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Wearable Wear

Previewing the Xybernaut Mobile Assistant IV

By Shawn Barnett
August 1999, issue 29

There is a moment that can be captured on film, digital or otherwise, that unequivocally shows what a complete geek one can be. One such moment is captured in the upper right corner of this page, as I stand next to the lovely Seven of Nine with a Xybernaut headset gripping my skull. We had a chance to look at the latest machine from Xybernaut here at the Pen Computing office, and I was able to get briefly acquainted with it. In an effort to see how truly mobile it could be, I strapped it on and casually strolled around the office, hoping to scare a person or two into thinking I was Locutus of Borg, coming to tell them how futile things were. Funny thing is, most who looked at all my way went back to work. Oh, it's that gadget geek again. I've only been here a few months, and already I have a reputation.

I did finally get a few people to take an interest. Their main question: "What's it for?" It was a question for which I didn't have a ready answer. I thought about it for a moment and said, "It's for people who need to use both hands, and use a computer simultaneously. "Ahh," they nodded. Seemed to work.

Shawn and Seven: We are BorgOfficially called the Xybernaut Mobile Assistant IV, the system consists of a few major components: the main CPU; the headset, with video camera, boom mike, speaker, and monitor; the battery pack; and an optional keyboard. Getting all these components suitably strapped to your body is a bit of an undertaking, and once I had it all on, I was never sure I had it right. I don't think I can fault the Mobile Assistant IV for that, however. The unit usually comes with a personal demonstration from a trained technician, so I think both the MA IV and I did well for our first rendezvous. To give you a quick map of where everything goes: the CPU is on a belt at your right hip, the battery is on your left hip, the keyboard is on your left arm, the headset, of course, is on your head with the camera on the left and the monitor on the right; finally the boom mike comes out to the right corner of your mouth.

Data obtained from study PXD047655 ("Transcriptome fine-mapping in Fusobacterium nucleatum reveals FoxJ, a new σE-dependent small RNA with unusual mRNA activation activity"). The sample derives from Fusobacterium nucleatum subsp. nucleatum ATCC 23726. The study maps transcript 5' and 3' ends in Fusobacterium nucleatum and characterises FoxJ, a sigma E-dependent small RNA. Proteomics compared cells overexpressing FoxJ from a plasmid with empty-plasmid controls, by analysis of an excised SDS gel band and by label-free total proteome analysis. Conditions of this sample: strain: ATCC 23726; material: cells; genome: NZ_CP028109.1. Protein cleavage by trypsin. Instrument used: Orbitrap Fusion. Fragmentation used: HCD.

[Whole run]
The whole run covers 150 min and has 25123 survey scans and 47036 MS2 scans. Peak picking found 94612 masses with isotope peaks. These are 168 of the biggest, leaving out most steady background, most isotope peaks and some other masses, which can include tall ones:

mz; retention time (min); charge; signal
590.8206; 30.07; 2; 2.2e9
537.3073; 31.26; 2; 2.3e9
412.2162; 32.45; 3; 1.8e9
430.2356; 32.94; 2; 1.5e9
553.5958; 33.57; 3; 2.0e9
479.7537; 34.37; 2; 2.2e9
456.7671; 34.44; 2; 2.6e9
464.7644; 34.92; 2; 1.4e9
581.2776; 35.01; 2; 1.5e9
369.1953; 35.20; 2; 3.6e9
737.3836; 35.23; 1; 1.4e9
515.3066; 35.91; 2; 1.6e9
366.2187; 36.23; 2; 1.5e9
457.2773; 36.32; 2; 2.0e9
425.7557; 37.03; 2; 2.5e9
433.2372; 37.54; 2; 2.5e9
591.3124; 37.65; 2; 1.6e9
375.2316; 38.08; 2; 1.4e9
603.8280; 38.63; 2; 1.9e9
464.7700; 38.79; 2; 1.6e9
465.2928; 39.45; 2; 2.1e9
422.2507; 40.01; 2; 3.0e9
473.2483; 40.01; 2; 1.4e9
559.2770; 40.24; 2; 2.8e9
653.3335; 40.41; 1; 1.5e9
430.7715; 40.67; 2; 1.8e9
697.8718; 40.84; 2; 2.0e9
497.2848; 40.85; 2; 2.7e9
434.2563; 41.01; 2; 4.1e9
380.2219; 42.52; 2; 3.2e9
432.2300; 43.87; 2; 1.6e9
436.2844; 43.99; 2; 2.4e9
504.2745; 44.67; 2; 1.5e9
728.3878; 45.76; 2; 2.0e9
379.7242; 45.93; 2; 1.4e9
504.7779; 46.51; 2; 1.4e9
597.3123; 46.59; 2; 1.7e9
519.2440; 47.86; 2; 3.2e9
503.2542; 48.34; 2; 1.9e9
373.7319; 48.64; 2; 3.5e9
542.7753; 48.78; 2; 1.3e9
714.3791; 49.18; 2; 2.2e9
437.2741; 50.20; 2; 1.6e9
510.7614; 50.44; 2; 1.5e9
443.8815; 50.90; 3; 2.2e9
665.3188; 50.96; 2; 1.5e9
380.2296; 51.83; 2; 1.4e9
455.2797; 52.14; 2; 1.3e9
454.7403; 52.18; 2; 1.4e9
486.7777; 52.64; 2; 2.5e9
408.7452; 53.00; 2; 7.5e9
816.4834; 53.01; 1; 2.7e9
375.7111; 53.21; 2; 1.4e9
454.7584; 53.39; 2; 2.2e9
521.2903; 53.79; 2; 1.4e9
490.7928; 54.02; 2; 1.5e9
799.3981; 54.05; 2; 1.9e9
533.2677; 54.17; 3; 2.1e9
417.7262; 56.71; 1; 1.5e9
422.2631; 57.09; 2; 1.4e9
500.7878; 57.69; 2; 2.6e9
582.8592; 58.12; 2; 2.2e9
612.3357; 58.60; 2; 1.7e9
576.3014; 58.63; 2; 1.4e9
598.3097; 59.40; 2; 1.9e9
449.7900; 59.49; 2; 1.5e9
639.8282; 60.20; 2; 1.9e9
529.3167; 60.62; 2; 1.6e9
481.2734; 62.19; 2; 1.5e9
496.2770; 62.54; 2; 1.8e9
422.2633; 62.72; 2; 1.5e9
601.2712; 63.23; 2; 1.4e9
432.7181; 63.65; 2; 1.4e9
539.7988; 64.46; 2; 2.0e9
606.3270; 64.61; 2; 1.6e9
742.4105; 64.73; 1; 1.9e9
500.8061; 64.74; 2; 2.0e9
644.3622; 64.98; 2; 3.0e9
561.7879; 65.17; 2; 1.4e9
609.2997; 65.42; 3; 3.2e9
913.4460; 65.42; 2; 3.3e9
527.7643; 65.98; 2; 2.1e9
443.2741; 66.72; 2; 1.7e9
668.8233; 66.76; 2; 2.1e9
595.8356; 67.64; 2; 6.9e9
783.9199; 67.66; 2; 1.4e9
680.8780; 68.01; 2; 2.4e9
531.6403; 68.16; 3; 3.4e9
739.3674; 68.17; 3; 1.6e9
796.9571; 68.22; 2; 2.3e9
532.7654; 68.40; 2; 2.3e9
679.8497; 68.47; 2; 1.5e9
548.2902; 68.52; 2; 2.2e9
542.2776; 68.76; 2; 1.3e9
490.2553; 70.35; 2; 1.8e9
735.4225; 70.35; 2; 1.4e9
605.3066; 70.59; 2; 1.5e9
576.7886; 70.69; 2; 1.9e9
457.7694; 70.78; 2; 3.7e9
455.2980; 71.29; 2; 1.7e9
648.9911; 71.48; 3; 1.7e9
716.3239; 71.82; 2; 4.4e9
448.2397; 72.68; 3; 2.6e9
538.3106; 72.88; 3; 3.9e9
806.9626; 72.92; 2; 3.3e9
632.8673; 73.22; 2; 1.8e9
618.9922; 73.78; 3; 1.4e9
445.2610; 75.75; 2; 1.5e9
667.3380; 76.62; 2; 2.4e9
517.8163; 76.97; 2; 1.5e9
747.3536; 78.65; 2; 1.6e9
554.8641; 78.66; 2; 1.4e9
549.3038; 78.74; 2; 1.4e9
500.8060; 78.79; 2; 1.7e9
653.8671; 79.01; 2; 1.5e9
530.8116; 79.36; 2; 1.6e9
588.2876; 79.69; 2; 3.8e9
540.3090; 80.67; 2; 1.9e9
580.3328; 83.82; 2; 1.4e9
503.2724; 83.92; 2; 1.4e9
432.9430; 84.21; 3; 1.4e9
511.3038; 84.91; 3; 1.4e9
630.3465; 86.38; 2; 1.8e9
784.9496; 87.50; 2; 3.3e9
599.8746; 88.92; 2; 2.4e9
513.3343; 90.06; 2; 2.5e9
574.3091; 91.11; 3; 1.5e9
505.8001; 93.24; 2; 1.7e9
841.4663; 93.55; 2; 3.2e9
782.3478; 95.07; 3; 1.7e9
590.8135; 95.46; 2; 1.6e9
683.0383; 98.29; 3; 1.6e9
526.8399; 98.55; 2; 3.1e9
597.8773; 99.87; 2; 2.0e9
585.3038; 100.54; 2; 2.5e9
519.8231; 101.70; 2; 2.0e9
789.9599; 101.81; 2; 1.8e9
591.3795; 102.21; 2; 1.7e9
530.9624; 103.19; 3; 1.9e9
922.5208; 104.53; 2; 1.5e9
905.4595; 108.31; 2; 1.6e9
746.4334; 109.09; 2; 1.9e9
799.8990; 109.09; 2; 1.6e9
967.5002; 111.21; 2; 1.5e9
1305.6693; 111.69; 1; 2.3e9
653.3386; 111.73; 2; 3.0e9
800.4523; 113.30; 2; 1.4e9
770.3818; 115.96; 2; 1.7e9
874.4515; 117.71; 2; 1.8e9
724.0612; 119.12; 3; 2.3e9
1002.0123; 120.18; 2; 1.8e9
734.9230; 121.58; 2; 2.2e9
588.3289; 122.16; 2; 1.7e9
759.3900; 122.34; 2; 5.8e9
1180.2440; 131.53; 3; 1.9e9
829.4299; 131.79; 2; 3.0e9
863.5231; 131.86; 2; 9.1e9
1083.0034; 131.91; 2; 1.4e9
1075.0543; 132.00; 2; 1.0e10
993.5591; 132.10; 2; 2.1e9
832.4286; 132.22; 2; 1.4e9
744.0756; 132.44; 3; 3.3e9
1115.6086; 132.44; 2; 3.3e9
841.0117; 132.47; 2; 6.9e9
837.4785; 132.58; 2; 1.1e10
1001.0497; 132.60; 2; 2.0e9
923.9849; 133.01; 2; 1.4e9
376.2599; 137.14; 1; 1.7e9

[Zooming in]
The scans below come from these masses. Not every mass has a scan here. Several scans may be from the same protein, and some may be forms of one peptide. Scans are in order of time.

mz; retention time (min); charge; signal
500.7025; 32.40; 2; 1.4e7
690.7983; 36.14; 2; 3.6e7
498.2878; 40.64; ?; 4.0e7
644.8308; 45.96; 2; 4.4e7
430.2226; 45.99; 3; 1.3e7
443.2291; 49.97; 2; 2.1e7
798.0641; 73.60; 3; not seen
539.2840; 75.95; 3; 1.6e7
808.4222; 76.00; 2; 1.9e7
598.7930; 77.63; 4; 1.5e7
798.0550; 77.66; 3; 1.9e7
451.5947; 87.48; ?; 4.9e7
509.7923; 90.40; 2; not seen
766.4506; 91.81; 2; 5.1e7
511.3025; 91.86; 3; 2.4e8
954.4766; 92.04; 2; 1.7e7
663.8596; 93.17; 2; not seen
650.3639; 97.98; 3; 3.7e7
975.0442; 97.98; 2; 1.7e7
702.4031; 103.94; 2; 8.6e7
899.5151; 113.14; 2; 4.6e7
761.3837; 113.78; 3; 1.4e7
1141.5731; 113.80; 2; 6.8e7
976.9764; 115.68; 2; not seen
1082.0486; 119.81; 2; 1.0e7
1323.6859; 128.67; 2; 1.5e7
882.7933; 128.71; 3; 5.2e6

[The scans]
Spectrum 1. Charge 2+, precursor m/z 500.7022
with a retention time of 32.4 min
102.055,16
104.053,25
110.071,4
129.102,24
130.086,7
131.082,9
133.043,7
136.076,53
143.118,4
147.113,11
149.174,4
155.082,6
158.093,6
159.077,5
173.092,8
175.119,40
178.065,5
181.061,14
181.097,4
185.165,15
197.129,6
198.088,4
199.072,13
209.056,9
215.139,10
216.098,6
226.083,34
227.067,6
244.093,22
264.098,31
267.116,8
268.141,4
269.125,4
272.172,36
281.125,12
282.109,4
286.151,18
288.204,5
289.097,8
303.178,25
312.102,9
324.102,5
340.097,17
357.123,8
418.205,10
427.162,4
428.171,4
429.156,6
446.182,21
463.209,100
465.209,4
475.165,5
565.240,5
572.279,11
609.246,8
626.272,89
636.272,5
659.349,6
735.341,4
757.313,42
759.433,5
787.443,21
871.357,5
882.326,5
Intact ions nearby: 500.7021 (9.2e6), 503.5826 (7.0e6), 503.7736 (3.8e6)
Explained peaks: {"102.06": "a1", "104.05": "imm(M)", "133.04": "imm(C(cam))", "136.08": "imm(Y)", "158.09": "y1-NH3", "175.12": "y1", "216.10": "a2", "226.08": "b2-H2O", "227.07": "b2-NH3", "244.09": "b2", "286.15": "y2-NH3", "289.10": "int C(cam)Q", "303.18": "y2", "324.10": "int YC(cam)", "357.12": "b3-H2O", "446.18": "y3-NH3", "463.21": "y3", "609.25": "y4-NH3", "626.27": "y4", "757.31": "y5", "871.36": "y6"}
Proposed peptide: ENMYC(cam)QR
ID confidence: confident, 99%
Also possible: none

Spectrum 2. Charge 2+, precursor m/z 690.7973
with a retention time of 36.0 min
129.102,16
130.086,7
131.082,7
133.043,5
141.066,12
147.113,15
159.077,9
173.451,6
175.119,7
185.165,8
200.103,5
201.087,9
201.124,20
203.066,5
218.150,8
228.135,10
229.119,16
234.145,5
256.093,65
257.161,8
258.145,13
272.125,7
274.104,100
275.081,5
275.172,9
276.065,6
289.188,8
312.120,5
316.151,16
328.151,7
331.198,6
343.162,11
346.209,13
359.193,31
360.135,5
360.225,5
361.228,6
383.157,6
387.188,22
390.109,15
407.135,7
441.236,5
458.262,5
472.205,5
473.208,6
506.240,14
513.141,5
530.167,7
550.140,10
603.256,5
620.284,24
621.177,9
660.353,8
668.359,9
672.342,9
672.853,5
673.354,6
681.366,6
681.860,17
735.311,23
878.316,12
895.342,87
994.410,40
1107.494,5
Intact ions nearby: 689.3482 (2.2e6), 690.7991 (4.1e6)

Once I had the gear on and booted the computer, I saw a blue light coming from somewhere in front of my eye. After adjusting the headset and the monitor attachment (shown below left), I was able to see a perfectly beautiful little Windows screen in front of my right eye. It was surprisingly easy to focus on and use. In a matter of minutes, I was accustomed to having a monitor in my right eye. I quickly realized that I didn't know how to maneuver the mouse, though. I looked down at the CPU and noticed the three buttons you see on the unit pictured above right. The middle button is the mouse and the two on the right are the right and left mouse buttons. As it was shipped to me, the CPU was oriented 90 degrees to the right of how you see it here, which turns out to be perfect for how I'm used to using the mouse in the first place, only on my hip instead of a desk. I was quickly mousing around, when someone walked by and said something. I answered and noticed a little VU meter jumping in the upper left corner of the screen: the computer was listening. Sometimes quick-witted, I said, "Start." Up flew the Windows Start menu, and I realized what the boom mike was for. Because the software was untrained to my voice, it didn't do well beyond "start," but I'm sure if I had mor e time it would make hands-free mobile computing truly feasible.

The unit I saw was a 233 MHz Pentium MMX processor, with 32MB of RAM, a 640x480 color VGA monocular (monitor), 4.3GB HDD, and a video camera. Options include a floppy drive, wrist monitor, fax modem card, hard hat, laser bar code scanner, LAN card, GPS card, cell phone, CD-ROM and various test equipment adapters.

Unlike other computers we receive to review, it's tough for a magazine editor to find a practical use for a computer like the Xybernaut in day-to-day life. I know about the MIT guys who endeavor to live with their wearables, and that's great, but it's not me. I shared this problem with Xybernaut, and they understood. They've arranged for me to work with a company who uses the Mobile Assistant IV in a real-world situation. Soon I'll be back in the cybersaddle, traipsing around in Xybernaut gear doing whatever work they've come up with, to better answer that question, "What's it for?" Stay tuned.

Shawn Barnett can be reached via e-mail at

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